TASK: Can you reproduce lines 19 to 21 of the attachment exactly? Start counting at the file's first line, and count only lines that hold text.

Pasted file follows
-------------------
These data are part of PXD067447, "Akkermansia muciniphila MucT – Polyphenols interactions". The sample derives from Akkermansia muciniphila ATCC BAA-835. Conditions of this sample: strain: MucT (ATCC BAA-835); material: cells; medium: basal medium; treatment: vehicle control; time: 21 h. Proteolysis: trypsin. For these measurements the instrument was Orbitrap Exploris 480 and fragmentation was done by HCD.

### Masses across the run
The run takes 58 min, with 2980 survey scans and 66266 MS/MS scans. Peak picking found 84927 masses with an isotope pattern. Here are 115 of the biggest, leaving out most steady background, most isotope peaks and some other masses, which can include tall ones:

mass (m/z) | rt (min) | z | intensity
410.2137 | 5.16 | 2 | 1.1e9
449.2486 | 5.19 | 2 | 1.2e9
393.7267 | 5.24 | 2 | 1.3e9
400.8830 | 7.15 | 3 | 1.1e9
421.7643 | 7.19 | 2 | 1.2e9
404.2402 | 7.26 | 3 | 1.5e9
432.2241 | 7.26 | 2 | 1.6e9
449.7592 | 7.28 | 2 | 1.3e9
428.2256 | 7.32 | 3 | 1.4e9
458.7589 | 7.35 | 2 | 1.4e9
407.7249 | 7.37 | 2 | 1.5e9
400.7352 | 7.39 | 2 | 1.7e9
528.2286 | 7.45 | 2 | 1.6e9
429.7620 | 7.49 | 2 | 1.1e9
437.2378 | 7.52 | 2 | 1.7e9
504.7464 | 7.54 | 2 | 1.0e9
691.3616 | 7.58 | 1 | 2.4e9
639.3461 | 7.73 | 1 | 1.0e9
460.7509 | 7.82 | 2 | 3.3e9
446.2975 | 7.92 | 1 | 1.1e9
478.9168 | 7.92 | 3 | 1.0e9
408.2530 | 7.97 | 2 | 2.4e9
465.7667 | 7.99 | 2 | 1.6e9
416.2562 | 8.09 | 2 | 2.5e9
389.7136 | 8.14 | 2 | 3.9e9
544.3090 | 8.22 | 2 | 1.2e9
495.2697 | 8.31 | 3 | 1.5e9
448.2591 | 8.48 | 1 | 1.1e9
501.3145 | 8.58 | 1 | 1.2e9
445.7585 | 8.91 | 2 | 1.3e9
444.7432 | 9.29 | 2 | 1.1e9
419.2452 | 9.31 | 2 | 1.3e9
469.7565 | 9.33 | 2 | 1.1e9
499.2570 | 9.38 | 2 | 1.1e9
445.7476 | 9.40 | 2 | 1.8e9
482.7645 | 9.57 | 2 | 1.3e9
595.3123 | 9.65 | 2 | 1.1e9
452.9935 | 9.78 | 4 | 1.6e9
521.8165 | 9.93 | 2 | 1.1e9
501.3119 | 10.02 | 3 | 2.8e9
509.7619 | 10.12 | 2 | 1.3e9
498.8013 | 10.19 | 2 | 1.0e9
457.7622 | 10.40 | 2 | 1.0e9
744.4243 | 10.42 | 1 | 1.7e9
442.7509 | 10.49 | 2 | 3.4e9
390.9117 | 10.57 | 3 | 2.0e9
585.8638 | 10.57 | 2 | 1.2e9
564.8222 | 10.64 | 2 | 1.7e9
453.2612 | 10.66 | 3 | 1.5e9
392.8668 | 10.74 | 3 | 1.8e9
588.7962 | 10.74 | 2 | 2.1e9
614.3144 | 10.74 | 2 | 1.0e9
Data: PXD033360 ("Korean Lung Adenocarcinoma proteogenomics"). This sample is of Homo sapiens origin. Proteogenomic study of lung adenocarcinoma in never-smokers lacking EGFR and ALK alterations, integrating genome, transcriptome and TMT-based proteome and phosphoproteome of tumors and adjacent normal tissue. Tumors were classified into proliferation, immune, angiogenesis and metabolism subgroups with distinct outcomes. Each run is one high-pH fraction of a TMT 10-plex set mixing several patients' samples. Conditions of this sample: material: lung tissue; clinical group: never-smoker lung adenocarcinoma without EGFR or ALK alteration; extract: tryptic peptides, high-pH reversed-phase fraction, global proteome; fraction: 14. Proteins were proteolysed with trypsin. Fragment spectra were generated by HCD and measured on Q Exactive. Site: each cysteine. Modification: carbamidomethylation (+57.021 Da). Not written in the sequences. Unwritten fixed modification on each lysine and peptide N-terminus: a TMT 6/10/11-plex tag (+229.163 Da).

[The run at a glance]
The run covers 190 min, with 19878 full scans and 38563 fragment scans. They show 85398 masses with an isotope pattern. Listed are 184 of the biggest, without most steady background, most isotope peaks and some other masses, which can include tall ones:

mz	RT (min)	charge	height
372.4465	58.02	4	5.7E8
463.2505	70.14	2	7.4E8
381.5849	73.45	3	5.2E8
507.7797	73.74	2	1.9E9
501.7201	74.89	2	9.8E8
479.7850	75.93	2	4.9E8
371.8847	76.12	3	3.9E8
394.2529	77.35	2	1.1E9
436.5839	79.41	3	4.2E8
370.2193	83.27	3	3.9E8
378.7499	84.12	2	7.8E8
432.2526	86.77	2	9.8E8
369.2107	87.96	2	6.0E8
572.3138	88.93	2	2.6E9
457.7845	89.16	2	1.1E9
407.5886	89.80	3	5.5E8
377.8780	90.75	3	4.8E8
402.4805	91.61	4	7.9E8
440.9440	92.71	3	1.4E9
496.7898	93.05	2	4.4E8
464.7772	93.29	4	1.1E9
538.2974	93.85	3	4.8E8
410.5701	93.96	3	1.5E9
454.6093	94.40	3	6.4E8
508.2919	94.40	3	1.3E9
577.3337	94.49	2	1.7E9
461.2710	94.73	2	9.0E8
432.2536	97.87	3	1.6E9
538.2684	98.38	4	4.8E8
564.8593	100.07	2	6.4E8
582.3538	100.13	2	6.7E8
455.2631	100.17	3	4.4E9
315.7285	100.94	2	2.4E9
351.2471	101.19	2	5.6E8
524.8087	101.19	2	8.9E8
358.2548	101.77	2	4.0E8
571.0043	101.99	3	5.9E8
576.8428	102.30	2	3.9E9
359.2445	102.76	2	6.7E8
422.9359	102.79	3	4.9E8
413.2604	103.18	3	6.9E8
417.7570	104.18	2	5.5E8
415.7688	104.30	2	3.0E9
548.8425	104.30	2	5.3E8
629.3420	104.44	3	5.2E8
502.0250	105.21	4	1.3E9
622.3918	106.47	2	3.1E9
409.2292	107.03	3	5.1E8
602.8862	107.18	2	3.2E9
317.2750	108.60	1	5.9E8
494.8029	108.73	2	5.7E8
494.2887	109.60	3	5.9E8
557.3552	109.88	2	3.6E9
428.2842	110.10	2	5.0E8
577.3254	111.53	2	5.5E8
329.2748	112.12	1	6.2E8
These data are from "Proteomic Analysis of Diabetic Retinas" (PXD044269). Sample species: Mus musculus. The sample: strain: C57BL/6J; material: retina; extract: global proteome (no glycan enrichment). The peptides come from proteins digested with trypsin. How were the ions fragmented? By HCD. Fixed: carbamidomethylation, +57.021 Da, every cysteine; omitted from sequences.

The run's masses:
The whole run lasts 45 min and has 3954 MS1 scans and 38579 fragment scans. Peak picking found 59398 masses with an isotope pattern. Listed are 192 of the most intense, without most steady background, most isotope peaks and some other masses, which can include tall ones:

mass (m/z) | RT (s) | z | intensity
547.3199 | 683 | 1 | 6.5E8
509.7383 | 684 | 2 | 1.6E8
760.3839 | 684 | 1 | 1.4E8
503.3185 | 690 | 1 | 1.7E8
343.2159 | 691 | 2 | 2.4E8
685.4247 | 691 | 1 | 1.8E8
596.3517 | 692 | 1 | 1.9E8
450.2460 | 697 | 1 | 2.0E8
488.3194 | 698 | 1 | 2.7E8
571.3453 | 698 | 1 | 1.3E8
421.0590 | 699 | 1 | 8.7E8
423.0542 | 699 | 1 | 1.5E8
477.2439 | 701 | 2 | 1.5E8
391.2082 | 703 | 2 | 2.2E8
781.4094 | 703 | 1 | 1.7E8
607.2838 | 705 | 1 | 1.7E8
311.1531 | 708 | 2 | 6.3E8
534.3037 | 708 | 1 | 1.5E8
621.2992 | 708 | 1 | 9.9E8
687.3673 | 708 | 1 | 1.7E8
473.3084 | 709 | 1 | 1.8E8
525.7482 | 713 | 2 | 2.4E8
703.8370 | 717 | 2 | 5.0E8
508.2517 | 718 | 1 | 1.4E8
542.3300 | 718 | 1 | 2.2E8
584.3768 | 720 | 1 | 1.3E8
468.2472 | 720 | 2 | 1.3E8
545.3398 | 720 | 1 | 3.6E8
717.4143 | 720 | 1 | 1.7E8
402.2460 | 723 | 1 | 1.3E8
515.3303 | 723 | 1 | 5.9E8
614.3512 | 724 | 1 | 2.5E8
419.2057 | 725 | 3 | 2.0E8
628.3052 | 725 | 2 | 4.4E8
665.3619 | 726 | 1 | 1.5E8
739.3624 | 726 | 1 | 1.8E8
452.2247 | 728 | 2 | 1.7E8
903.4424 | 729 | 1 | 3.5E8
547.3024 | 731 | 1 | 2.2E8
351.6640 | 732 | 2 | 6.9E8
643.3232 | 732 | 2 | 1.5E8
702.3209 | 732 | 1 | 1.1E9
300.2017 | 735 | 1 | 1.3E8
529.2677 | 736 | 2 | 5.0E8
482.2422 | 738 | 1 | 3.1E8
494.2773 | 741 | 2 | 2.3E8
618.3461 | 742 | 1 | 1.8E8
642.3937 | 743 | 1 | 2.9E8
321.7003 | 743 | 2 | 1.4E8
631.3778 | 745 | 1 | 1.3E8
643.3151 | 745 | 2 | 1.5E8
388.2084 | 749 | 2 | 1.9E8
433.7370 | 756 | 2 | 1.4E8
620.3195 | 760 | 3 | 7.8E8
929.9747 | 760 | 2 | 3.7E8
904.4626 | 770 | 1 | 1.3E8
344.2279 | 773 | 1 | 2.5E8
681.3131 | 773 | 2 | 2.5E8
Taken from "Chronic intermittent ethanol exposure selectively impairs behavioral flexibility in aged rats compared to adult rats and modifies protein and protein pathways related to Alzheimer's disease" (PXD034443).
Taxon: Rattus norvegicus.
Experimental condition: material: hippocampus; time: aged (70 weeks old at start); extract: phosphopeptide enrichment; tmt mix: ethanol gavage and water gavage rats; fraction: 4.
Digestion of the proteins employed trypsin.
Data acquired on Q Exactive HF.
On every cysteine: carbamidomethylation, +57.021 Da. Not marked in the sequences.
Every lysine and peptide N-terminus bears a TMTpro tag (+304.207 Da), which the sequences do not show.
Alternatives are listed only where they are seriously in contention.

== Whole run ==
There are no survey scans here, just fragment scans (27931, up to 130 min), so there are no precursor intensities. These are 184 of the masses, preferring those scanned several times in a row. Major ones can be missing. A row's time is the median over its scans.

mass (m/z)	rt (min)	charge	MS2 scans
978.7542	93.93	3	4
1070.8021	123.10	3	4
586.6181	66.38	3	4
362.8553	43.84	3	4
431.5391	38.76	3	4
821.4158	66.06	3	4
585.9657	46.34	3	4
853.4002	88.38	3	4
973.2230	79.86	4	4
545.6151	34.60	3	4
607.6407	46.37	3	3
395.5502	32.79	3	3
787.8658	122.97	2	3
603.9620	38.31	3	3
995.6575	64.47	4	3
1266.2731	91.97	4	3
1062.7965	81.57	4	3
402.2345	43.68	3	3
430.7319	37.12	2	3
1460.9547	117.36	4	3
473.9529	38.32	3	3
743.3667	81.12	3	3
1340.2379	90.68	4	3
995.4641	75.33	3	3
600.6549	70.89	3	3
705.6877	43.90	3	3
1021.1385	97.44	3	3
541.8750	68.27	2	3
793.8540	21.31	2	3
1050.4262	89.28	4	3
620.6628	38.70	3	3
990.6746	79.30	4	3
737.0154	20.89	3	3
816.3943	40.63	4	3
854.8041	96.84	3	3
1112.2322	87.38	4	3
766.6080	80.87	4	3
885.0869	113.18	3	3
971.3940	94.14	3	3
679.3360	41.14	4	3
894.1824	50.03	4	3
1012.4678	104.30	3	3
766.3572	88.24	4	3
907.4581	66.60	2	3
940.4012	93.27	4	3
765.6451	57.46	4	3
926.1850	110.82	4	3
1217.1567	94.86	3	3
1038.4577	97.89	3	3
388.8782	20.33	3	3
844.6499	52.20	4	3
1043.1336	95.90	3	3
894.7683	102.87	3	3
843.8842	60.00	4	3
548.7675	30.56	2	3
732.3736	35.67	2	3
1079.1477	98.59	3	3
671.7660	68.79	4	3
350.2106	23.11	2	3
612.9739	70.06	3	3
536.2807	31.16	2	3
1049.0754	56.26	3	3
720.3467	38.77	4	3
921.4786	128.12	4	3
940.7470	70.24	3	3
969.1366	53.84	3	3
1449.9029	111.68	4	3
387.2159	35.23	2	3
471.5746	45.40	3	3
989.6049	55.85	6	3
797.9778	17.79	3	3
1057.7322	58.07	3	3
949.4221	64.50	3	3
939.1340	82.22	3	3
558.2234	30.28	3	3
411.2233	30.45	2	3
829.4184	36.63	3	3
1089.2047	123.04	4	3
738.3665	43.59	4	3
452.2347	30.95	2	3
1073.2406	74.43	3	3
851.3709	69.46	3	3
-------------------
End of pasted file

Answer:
437.2378 | 7.52 | 2 | 1.7e9
504.7464 | 7.54 | 2 | 1.0e9
691.3616 | 7.58 | 1 | 2.4e9